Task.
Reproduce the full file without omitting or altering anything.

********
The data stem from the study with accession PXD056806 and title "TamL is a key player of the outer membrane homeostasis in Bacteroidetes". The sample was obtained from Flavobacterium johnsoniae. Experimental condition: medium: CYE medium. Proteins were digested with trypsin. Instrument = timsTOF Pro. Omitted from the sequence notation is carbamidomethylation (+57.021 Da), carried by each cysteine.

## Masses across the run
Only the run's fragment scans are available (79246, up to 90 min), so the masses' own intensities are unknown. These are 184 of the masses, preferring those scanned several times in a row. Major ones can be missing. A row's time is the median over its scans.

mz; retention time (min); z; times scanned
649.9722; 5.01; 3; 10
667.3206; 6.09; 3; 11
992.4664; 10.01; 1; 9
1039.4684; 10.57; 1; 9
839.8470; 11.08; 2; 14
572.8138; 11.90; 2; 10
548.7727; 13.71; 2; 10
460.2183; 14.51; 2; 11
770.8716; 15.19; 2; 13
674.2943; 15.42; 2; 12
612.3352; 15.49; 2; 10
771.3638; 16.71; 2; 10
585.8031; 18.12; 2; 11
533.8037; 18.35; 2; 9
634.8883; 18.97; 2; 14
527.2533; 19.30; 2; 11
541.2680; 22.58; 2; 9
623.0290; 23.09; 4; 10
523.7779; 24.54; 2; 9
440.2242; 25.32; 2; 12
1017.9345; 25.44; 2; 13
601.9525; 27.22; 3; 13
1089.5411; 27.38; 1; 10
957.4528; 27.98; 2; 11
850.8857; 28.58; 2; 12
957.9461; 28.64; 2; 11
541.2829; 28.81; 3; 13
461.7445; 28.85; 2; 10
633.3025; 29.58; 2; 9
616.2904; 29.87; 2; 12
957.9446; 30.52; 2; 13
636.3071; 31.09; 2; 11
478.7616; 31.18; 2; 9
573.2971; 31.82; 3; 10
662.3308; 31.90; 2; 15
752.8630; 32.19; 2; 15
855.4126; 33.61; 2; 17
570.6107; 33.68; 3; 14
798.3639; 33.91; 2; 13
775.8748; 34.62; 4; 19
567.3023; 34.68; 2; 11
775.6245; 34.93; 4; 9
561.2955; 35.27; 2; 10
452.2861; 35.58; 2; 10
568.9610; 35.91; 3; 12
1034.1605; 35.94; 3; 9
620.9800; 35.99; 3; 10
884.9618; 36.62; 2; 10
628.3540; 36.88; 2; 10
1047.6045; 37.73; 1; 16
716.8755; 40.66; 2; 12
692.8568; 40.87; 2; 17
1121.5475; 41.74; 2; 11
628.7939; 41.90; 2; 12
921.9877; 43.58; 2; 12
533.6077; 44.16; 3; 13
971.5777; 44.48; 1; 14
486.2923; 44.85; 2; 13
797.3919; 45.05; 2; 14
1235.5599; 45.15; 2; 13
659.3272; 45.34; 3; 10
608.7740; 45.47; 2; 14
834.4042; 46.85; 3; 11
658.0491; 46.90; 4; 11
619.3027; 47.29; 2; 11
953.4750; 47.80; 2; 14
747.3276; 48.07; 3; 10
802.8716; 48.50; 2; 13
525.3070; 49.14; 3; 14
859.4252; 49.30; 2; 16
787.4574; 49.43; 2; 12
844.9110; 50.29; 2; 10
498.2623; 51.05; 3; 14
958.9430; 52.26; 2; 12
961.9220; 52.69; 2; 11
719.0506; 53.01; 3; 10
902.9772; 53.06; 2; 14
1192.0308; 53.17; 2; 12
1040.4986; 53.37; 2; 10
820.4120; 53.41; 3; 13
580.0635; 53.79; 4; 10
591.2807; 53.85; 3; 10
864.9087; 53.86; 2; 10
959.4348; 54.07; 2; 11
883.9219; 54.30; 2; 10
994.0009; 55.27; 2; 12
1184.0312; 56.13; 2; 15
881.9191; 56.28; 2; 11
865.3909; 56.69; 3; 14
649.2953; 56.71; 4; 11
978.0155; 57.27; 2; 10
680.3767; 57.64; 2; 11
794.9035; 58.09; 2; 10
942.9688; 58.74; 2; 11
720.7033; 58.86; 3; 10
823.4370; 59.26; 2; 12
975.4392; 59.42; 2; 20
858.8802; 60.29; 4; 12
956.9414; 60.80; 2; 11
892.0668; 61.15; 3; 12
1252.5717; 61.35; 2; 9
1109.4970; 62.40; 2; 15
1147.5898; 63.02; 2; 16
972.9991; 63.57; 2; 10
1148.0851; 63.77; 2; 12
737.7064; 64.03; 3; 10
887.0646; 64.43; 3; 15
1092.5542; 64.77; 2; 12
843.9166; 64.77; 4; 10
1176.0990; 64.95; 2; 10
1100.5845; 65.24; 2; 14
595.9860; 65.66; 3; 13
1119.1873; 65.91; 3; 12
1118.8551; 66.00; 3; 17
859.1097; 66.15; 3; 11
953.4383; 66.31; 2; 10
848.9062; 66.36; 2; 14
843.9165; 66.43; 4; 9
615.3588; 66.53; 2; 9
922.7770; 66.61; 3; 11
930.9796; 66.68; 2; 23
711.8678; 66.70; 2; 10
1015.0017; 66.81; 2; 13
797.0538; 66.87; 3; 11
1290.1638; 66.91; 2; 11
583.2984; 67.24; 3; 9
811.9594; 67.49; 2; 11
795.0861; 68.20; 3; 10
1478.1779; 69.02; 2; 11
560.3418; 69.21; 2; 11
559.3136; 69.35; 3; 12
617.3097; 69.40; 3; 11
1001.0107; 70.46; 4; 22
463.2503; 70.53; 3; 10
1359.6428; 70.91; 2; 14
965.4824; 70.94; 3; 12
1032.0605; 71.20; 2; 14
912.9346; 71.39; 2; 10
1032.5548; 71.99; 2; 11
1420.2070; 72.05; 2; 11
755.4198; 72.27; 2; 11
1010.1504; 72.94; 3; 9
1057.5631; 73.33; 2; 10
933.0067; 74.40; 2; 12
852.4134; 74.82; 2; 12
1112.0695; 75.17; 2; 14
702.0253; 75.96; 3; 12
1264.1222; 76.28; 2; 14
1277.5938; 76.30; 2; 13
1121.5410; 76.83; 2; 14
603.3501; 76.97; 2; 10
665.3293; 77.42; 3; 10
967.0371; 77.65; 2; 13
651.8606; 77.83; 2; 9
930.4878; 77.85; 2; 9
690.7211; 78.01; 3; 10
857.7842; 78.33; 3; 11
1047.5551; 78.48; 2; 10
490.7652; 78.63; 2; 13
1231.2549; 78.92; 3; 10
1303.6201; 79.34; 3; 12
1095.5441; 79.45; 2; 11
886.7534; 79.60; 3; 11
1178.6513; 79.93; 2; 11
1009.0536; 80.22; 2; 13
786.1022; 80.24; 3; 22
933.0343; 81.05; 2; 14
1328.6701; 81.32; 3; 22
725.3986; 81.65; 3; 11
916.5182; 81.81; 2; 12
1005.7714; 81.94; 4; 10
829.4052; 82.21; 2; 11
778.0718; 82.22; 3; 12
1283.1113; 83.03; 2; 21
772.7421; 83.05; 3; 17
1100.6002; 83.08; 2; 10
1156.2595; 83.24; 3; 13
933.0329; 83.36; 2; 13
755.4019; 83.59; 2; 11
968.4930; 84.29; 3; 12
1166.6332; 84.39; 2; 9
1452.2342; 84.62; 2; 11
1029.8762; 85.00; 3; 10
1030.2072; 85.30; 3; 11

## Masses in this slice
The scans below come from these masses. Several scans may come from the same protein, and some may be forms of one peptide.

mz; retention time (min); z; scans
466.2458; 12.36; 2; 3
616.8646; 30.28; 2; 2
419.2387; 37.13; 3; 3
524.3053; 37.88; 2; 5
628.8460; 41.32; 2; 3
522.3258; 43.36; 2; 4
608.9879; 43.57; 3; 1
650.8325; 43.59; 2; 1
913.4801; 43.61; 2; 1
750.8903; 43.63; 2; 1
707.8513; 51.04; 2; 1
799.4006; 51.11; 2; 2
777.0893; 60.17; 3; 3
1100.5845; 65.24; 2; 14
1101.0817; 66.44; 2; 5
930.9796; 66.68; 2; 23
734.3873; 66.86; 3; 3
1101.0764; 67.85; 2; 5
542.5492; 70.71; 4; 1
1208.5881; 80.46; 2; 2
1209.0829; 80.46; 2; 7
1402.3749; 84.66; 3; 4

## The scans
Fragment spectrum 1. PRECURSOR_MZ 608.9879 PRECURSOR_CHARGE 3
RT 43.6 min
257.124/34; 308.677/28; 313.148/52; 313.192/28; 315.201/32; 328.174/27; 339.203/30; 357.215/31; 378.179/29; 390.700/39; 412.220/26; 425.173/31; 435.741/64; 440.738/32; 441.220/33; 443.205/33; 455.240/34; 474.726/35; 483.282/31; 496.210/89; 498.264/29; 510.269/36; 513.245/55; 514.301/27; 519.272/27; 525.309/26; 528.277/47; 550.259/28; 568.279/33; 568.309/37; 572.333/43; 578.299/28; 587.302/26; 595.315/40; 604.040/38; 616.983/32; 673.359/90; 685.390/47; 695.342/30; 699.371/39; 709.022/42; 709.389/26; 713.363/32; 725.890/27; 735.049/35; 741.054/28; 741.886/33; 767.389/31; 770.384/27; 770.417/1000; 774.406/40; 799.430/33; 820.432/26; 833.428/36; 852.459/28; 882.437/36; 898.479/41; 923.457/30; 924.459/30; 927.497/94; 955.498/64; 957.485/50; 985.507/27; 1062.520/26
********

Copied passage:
The data stem from the study with accession PXD056806 and title "TamL is a key player of the outer membrane homeostasis in Bacteroidetes". The sample was obtained from Flavobacterium johnsoniae. Experimental condition: medium: CYE medium. Proteins were digested with trypsin. Instrument = timsTOF Pro. Omitted from the sequence notation is carbamidomethylation (+57.021 Da), carried by each cysteine.

## Masses across the run
Only the run's fragment scans are available (79246, up to 90 min), so the masses' own intensities are unknown. These are 184 of the masses, preferring those scanned several times in a row. Major ones can be missing. A row's time is the median over its scans.

mz; retention time (min); z; times scanned
649.9722; 5.01; 3; 10
667.3206; 6.09; 3; 11
992.4664; 10.01; 1; 9
1039.4684; 10.57; 1; 9
839.8470; 11.08; 2; 14
572.8138; 11.90; 2; 10
548.7727; 13.71; 2; 10
460.2183; 14.51; 2; 11
770.8716; 15.19; 2; 13
674.2943; 15.42; 2; 12
612.3352; 15.49; 2; 10
771.3638; 16.71; 2; 10
585.8031; 18.12; 2; 11
533.8037; 18.35; 2; 9
634.8883; 18.97; 2; 14
527.2533; 19.30; 2; 11
541.2680; 22.58; 2; 9
623.0290; 23.09; 4; 10
523.7779; 24.54; 2; 9
440.2242; 25.32; 2; 12
1017.9345; 25.44; 2; 13
601.9525; 27.22; 3; 13
1089.5411; 27.38; 1; 10
957.4528; 27.98; 2; 11
850.8857; 28.58; 2; 12
957.9461; 28.64; 2; 11
541.2829; 28.81; 3; 13
461.7445; 28.85; 2; 10
633.3025; 29.58; 2; 9
616.2904; 29.87; 2; 12
957.9446; 30.52; 2; 13
636.3071; 31.09; 2; 11
478.7616; 31.18; 2; 9
573.2971; 31.82; 3; 10
662.3308; 31.90; 2; 15
752.8630; 32.19; 2; 15
855.4126; 33.61; 2; 17
570.6107; 33.68; 3; 14
798.3639; 33.91; 2; 13
775.8748; 34.62; 4; 19
567.3023; 34.68; 2; 11
775.6245; 34.93; 4; 9
561.2955; 35.27; 2; 10
452.2861; 35.58; 2; 10
568.9610; 35.91; 3; 12
1034.1605; 35.94; 3; 9
620.9800; 35.99; 3; 10
884.9618; 36.62; 2; 10
628.3540; 36.88; 2; 10
1047.6045; 37.73; 1; 16
716.8755; 40.66; 2; 12
692.8568; 40.87; 2; 17
1121.5475; 41.74; 2; 11
628.7939; 41.90; 2; 12
921.9877; 43.58; 2; 12
533.6077; 44.16; 3; 13
971.5777; 44.48; 1; 14
486.2923; 44.85; 2; 13
797.3919; 45.05; 2; 14
1235.5599; 45.15; 2; 13
659.3272; 45.34; 3; 10
608.7740; 45.47; 2; 14
834.4042; 46.85; 3; 11
658.0491; 46.90; 4; 11
619.3027; 47.29; 2; 11
953.4750; 47.80; 2; 14
747.3276; 48.07; 3; 10
802.8716; 48.50; 2; 13
525.3070; 49.14; 3; 14
859.4252; 49.30; 2; 16
787.4574; 49.43; 2; 12
844.9110; 50.29; 2; 10
498.2623; 51.05; 3; 14
958.9430; 52.26; 2; 12
961.9220; 52.69; 2; 11
719.0506; 53.01; 3; 10
902.9772; 53.06; 2; 14
1192.0308; 53.17; 2; 12
1040.4986; 53.37; 2; 10
820.4120; 53.41; 3; 13
580.0635; 53.79; 4; 10
591.2807; 53.85; 3; 10
864.9087; 53.86; 2; 10
959.4348; 54.07; 2; 11
883.9219; 54.30; 2; 10
994.0009; 55.27; 2; 12
1184.0312; 56.13; 2; 15
881.9191; 56.28; 2; 11
865.3909; 56.69; 3; 14
649.2953; 56.71; 4; 11
978.0155; 57.27; 2; 10
680.3767; 57.64; 2; 11
794.9035; 58.09; 2; 10
942.9688; 58.74; 2; 11
720.7033; 58.86; 3; 10
823.4370; 59.26; 2; 12
975.4392; 59.42; 2; 20
858.8802; 60.29; 4; 12
956.9414; 60.80; 2; 11
892.0668; 61.15; 3; 12
1252.5717; 61.35; 2; 9
1109.4970; 62.40; 2; 15
1147.5898; 63.02; 2; 16
972.9991; 63.57; 2; 10
1148.0851; 63.77; 2; 12
737.7064; 64.03; 3; 10
887.0646; 64.43; 3; 15
1092.5542; 64.77; 2; 12
843.9166; 64.77; 4; 10
1176.0990; 64.95; 2; 10
1100.5845; 65.24; 2; 14
595.9860; 65.66; 3; 13
1119.1873; 65.91; 3; 12
1118.8551; 66.00; 3; 17
859.1097; 66.15; 3; 11
953.4383; 66.31; 2; 10
848.9062; 66.36; 2; 14
843.9165; 66.43; 4; 9
615.3588; 66.53; 2; 9
922.7770; 66.61; 3; 11
930.9796; 66.68; 2; 23
711.8678; 66.70; 2; 10
1015.0017; 66.81; 2; 13
797.0538; 66.87; 3; 11
1290.1638; 66.91; 2; 11
583.2984; 67.24; 3; 9
811.9594; 67.49; 2; 11
795.0861; 68.20; 3; 10
1478.1779; 69.02; 2; 11
560.3418; 69.21; 2; 11
559.3136; 69.35; 3; 12
617.3097; 69.40; 3; 11
1001.0107; 70.46; 4; 22
463.2503; 70.53; 3; 10
1359.6428; 70.91; 2; 14
965.4824; 70.94; 3; 12
1032.0605; 71.20; 2; 14
912.9346; 71.39; 2; 10
1032.5548; 71.99; 2; 11
1420.2070; 72.05; 2; 11
755.4198; 72.27; 2; 11
1010.1504; 72.94; 3; 9
1057.5631; 73.33; 2; 10
933.0067; 74.40; 2; 12
852.4134; 74.82; 2; 12
1112.0695; 75.17; 2; 14
702.0253; 75.96; 3; 12
1264.1222; 76.28; 2; 14
1277.5938; 76.30; 2; 13
1121.5410; 76.83; 2; 14
603.3501; 76.97; 2; 10
665.3293; 77.42; 3; 10
967.0371; 77.65; 2; 13
651.8606; 77.83; 2; 9
930.4878; 77.85; 2; 9
690.7211; 78.01; 3; 10
857.7842; 78.33; 3; 11
1047.5551; 78.48; 2; 10
490.7652; 78.63; 2; 13
1231.2549; 78.92; 3; 10
1303.6201; 79.34; 3; 12
1095.5441; 79.45; 2; 11
886.7534; 79.60; 3; 11
1178.6513; 79.93; 2; 11
1009.0536; 80.22; 2; 13
786.1022; 80.24; 3; 22
933.0343; 81.05; 2; 14
1328.6701; 81.32; 3; 22
725.3986; 81.65; 3; 11
916.5182; 81.81; 2; 12
1005.7714; 81.94; 4; 10
829.4052; 82.21; 2; 11
778.0718; 82.22; 3; 12
1283.1113; 83.03; 2; 21
772.7421; 83.05; 3; 17
1100.6002; 83.08; 2; 10
1156.2595; 83.24; 3; 13
933.0329; 83.36; 2; 13
755.4019; 83.59; 2; 11
968.4930; 84.29; 3; 12
1166.6332; 84.39; 2; 9
1452.2342; 84.62; 2; 11
1029.8762; 85.00; 3; 10
1030.2072; 85.30; 3; 11

## Masses in this slice
The scans below come from these masses. Several scans may come from the same protein, and some may be forms of one peptide.

mz; retention time (min); z; scans
466.2458; 12.36; 2; 3
616.8646; 30.28; 2; 2
419.2387; 37.13; 3; 3
524.3053; 37.88; 2; 5
628.8460; 41.32; 2; 3
522.3258; 43.36; 2; 4
608.9879; 43.57; 3; 1
650.8325; 43.59; 2; 1
913.4801; 43.61; 2; 1
750.8903; 43.63; 2; 1
707.8513; 51.04; 2; 1
799.4006; 51.11; 2; 2
777.0893; 60.17; 3; 3
1100.5845; 65.24; 2; 14
1101.0817; 66.44; 2; 5
930.9796; 66.68; 2; 23
734.3873; 66.86; 3; 3
1101.0764; 67.85; 2; 5
542.5492; 70.71; 4; 1
1208.5881; 80.46; 2; 2
1209.0829; 80.46; 2; 7
1402.3749; 84.66; 3; 4

## The scans
Fragment spectrum 1. PRECURSOR_MZ 608.9879 PRECURSOR_CHARGE 3
RT 43.6 min
257.124/34; 308.677/28; 313.148/52; 313.192/28; 315.201/32; 328.174/27; 339.203/30; 357.215/31; 378.179/29; 390.700/39; 412.220/26; 425.173/31; 435.741/64; 440.738/32; 441.220/33; 443.205/33; 455.240/34; 474.726/35; 483.282/31; 496.210/89; 498.264/29; 510.269/36; 513.245/55; 514.301/27; 519.272/27; 525.309/26; 528.277/47; 550.259/28; 568.279/33; 568.309/37; 572.333/43; 578.299/28; 587.302/26; 595.315/40; 604.040/38; 616.983/32; 673.359/90; 685.390/47; 695.342/30; 699.371/39; 709.022/42; 709.389/26; 713.363/32; 725.890/27; 735.049/35; 741.054/28; 741.886/33; 767.389/31; 770.384/27; 770.417/1000; 774.406/40; 799.430/33; 820.432/26; 833.428/36; 852.459/28; 882.437/36; 898.479/41; 923.457/30; 924.459/30; 927.497/94; 955.498/64; 957.485/50; 985.507/27; 1062.520/26